I believe in telling stories.
My father, who passed away 8 years ago, was a great storyteller. He used to weave amazing tales for my brothers and me—stories he made up, fairy tales he remembered, respectful plagiary of his favorite books. I knew the plots of the Hobbit and the Chronicles of Narnia, as retold by my dad, long before I encountered them on the page.
At night he would sit at the foot of our beds and in his low voice tell about the wicked old hag who lived on the mountain behind our house, or the tale of an angry little man with the ability to spin straw into gold. He made up a serial bedtime story that continued for years about the adventures of a princess named Golden-eyes and her brother, Prince Goody-Goody.
Dad enjoyed telling stories, it was obvious. The skin around his eyes would soften and his gaze would grow distant, looking off into space, as if he wasn’t making the story up at all, but pulling it, fully formed, out of the ether. His voice was intimate and unhurried.
As we grew older his stories grew with us. The onset of my teen years marked the end of the bedtime story, and the beginning of a story exchange. During long car rides he would spontaneously relate crazy and dangerous things he and his five siblings did during their childhoods. Sharing these secrets of his past invited me to confide misdeeds of my own. I found that my dad was not only a talented storyteller, but a sensitive listener as well.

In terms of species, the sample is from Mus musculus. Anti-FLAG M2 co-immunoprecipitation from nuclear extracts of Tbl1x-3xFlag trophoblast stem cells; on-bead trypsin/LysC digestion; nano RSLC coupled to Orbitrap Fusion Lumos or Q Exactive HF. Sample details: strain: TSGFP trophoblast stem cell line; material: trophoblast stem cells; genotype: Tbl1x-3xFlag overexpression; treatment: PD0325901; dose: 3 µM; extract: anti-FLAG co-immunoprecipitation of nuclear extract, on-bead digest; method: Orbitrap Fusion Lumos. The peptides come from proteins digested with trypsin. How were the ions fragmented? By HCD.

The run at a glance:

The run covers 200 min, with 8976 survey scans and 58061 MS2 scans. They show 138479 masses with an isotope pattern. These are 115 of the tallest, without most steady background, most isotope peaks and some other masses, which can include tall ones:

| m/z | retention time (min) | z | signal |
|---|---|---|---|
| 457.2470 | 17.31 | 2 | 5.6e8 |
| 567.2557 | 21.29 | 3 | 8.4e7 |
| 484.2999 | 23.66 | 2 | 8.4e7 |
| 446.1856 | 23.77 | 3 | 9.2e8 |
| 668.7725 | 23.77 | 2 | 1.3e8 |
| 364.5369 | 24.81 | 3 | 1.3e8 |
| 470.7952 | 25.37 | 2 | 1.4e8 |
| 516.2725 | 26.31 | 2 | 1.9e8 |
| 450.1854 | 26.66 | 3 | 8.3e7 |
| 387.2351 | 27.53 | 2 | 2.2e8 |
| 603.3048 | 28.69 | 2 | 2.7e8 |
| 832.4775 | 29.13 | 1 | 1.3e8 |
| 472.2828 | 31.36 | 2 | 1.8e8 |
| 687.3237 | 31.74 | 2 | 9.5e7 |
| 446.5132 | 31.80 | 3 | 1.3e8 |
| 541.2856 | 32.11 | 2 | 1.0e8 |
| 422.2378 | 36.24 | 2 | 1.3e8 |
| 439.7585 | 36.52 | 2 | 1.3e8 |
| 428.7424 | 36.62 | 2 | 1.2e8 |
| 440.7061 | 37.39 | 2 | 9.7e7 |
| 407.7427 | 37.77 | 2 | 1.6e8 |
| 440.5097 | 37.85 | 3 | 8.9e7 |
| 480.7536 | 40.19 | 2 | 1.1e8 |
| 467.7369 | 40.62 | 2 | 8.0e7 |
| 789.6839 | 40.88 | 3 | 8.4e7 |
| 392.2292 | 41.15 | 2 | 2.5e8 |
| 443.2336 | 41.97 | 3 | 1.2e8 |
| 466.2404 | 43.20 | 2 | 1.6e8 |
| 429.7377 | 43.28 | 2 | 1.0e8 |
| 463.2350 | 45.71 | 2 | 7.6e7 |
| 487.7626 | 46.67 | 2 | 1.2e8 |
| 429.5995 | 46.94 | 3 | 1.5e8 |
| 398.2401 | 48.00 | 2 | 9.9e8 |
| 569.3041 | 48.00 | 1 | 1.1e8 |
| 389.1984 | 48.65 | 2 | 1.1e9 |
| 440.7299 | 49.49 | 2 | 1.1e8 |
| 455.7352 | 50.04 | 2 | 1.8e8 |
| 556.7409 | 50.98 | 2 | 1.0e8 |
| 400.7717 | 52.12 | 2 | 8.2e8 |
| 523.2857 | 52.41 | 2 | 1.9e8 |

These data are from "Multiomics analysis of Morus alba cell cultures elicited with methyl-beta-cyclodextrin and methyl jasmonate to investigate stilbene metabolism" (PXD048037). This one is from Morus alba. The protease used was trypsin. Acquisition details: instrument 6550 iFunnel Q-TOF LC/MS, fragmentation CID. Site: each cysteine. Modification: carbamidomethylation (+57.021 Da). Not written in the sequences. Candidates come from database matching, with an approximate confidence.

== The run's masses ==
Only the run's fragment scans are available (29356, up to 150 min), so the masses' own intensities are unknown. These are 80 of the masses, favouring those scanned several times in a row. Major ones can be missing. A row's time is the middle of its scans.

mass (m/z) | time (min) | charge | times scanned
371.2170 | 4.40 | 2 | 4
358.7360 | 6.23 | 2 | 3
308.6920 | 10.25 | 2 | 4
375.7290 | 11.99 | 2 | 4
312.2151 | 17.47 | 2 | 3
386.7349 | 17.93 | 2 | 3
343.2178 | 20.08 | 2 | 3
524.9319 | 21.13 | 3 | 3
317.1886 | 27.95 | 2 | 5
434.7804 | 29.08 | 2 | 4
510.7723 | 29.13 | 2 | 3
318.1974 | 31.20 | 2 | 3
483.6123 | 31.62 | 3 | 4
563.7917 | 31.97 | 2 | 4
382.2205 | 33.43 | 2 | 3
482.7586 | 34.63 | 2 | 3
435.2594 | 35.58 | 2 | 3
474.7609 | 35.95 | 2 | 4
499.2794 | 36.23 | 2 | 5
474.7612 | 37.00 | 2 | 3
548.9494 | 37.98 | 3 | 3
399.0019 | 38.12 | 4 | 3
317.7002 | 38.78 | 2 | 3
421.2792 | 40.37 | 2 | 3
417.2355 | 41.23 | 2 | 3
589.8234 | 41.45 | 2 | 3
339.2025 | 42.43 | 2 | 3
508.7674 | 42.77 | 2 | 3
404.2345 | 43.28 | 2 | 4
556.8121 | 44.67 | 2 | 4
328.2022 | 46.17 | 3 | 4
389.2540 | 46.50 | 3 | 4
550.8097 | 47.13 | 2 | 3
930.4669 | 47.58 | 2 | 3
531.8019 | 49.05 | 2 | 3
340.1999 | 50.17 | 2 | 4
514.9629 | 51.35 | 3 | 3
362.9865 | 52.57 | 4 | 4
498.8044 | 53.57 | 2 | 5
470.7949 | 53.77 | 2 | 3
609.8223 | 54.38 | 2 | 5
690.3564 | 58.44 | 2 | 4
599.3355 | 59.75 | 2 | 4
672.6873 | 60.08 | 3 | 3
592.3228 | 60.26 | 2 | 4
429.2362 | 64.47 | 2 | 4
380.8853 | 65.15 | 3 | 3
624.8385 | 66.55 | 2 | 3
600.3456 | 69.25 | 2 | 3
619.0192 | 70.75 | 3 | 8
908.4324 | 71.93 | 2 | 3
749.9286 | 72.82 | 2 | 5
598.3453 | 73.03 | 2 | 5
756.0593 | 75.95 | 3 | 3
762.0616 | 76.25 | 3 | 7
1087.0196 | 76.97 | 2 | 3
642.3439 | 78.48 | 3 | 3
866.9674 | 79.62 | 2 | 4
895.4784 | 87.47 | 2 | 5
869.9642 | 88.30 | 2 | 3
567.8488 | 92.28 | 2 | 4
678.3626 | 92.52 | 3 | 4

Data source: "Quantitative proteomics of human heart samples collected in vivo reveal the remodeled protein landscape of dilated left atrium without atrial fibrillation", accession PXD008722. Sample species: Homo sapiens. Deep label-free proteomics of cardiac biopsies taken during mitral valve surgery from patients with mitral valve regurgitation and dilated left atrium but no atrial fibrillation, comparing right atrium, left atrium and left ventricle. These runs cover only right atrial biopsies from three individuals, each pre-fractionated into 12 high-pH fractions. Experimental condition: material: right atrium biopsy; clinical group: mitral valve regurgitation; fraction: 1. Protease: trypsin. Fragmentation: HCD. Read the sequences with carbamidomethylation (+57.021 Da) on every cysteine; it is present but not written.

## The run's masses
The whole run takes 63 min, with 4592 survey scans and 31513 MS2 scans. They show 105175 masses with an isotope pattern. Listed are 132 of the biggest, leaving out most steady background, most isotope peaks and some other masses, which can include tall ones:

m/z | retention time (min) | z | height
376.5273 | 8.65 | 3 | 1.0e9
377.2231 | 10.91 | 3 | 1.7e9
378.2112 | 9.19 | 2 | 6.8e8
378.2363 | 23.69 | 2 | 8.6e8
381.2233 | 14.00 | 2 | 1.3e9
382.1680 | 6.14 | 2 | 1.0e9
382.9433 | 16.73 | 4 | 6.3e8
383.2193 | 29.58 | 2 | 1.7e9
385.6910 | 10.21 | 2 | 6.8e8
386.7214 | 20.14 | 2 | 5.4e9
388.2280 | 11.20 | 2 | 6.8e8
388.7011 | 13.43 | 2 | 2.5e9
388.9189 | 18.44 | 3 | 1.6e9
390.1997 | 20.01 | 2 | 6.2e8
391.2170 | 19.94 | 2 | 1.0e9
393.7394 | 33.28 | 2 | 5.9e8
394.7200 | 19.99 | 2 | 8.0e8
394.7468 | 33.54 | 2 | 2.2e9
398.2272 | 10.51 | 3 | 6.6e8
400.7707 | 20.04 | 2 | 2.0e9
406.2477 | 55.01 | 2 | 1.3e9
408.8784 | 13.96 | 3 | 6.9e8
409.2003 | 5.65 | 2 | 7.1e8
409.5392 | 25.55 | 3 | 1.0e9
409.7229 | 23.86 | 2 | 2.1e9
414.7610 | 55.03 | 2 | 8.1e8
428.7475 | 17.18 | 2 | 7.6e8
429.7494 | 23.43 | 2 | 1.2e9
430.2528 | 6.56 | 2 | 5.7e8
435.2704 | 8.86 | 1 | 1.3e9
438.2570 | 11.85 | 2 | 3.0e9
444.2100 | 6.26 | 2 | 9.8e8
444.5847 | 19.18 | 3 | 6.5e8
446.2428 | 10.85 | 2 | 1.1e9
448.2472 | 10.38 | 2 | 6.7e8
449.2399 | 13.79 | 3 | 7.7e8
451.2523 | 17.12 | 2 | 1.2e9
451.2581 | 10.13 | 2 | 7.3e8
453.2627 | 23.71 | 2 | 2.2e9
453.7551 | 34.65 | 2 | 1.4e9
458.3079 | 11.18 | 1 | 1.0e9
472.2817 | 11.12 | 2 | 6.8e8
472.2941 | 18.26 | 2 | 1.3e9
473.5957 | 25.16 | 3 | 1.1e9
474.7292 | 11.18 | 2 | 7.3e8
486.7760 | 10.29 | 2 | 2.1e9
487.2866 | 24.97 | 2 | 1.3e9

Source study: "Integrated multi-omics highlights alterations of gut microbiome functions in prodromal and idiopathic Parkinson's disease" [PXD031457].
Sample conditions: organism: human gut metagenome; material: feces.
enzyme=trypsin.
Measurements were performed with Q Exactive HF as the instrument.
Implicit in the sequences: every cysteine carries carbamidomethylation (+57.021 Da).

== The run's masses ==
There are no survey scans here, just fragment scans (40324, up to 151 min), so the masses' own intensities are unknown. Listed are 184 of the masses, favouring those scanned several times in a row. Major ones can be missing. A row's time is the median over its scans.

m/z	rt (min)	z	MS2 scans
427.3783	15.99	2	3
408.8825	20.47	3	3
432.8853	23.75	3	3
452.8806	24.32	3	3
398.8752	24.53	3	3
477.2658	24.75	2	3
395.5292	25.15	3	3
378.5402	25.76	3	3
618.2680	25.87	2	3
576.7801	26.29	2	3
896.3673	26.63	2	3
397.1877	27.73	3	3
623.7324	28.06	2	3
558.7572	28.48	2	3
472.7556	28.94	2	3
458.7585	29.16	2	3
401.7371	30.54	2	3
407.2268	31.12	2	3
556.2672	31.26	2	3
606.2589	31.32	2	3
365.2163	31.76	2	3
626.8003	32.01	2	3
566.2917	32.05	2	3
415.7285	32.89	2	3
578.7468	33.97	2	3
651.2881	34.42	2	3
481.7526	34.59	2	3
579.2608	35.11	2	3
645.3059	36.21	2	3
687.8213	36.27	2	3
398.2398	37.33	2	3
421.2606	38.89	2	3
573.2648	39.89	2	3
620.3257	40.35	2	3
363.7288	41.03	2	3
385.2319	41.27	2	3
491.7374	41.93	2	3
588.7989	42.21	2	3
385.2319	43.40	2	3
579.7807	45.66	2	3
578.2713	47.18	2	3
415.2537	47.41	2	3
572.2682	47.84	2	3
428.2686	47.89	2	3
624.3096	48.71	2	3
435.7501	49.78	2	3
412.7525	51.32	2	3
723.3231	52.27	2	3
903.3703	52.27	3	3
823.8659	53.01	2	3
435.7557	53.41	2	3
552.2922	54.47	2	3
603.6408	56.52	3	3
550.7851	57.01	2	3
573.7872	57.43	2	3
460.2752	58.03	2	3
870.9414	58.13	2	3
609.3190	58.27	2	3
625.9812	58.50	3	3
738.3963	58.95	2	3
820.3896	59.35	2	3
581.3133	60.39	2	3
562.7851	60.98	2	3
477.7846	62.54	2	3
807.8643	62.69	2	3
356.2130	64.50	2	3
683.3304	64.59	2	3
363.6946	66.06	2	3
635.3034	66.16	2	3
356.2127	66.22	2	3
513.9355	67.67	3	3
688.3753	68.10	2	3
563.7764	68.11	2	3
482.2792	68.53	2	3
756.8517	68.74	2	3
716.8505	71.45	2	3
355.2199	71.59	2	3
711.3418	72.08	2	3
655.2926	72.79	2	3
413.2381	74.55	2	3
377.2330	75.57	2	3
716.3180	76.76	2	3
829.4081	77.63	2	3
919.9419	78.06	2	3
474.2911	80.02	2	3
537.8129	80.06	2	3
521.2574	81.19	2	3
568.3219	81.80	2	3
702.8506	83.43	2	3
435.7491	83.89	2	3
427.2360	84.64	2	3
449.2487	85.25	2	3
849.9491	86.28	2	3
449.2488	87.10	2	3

I loved sharing these personal stories. They helped me see my dad as more than just my dad, but as a person in his own right. I don’t mean to idealize my childhood. I had many adolescent fights with my Dad, and got into plenty of trouble. But through it all we were always able to communicate. We were never strangers to each other. And these memories I have, my own and those he related to me, are pieces of him that I hold onto with both hands now that he’s gone.
I have two daughters of my own now, and I tell them stories often. I have taken a leaf from my father’s book and made-up a fantastical bedtime serial for them. I tell them my favorite fairy tales, or ancient myths. I recount interesting historical events. But their favorites by far are the stories I tell them of my own childhood. I hope that as they grow they will continue to listen to what little wisdom I have to share, and feel comfortable sharing stories of their own.
I believe in telling stories. Stories educate, enlighten, entertain, reveal our personal histories and sharpen our memories. They prove the infinite reaches of our imaginations. But most importantly, they open our hearts to each other. They keep us from becoming strangers with those closest to us. This is what I believe.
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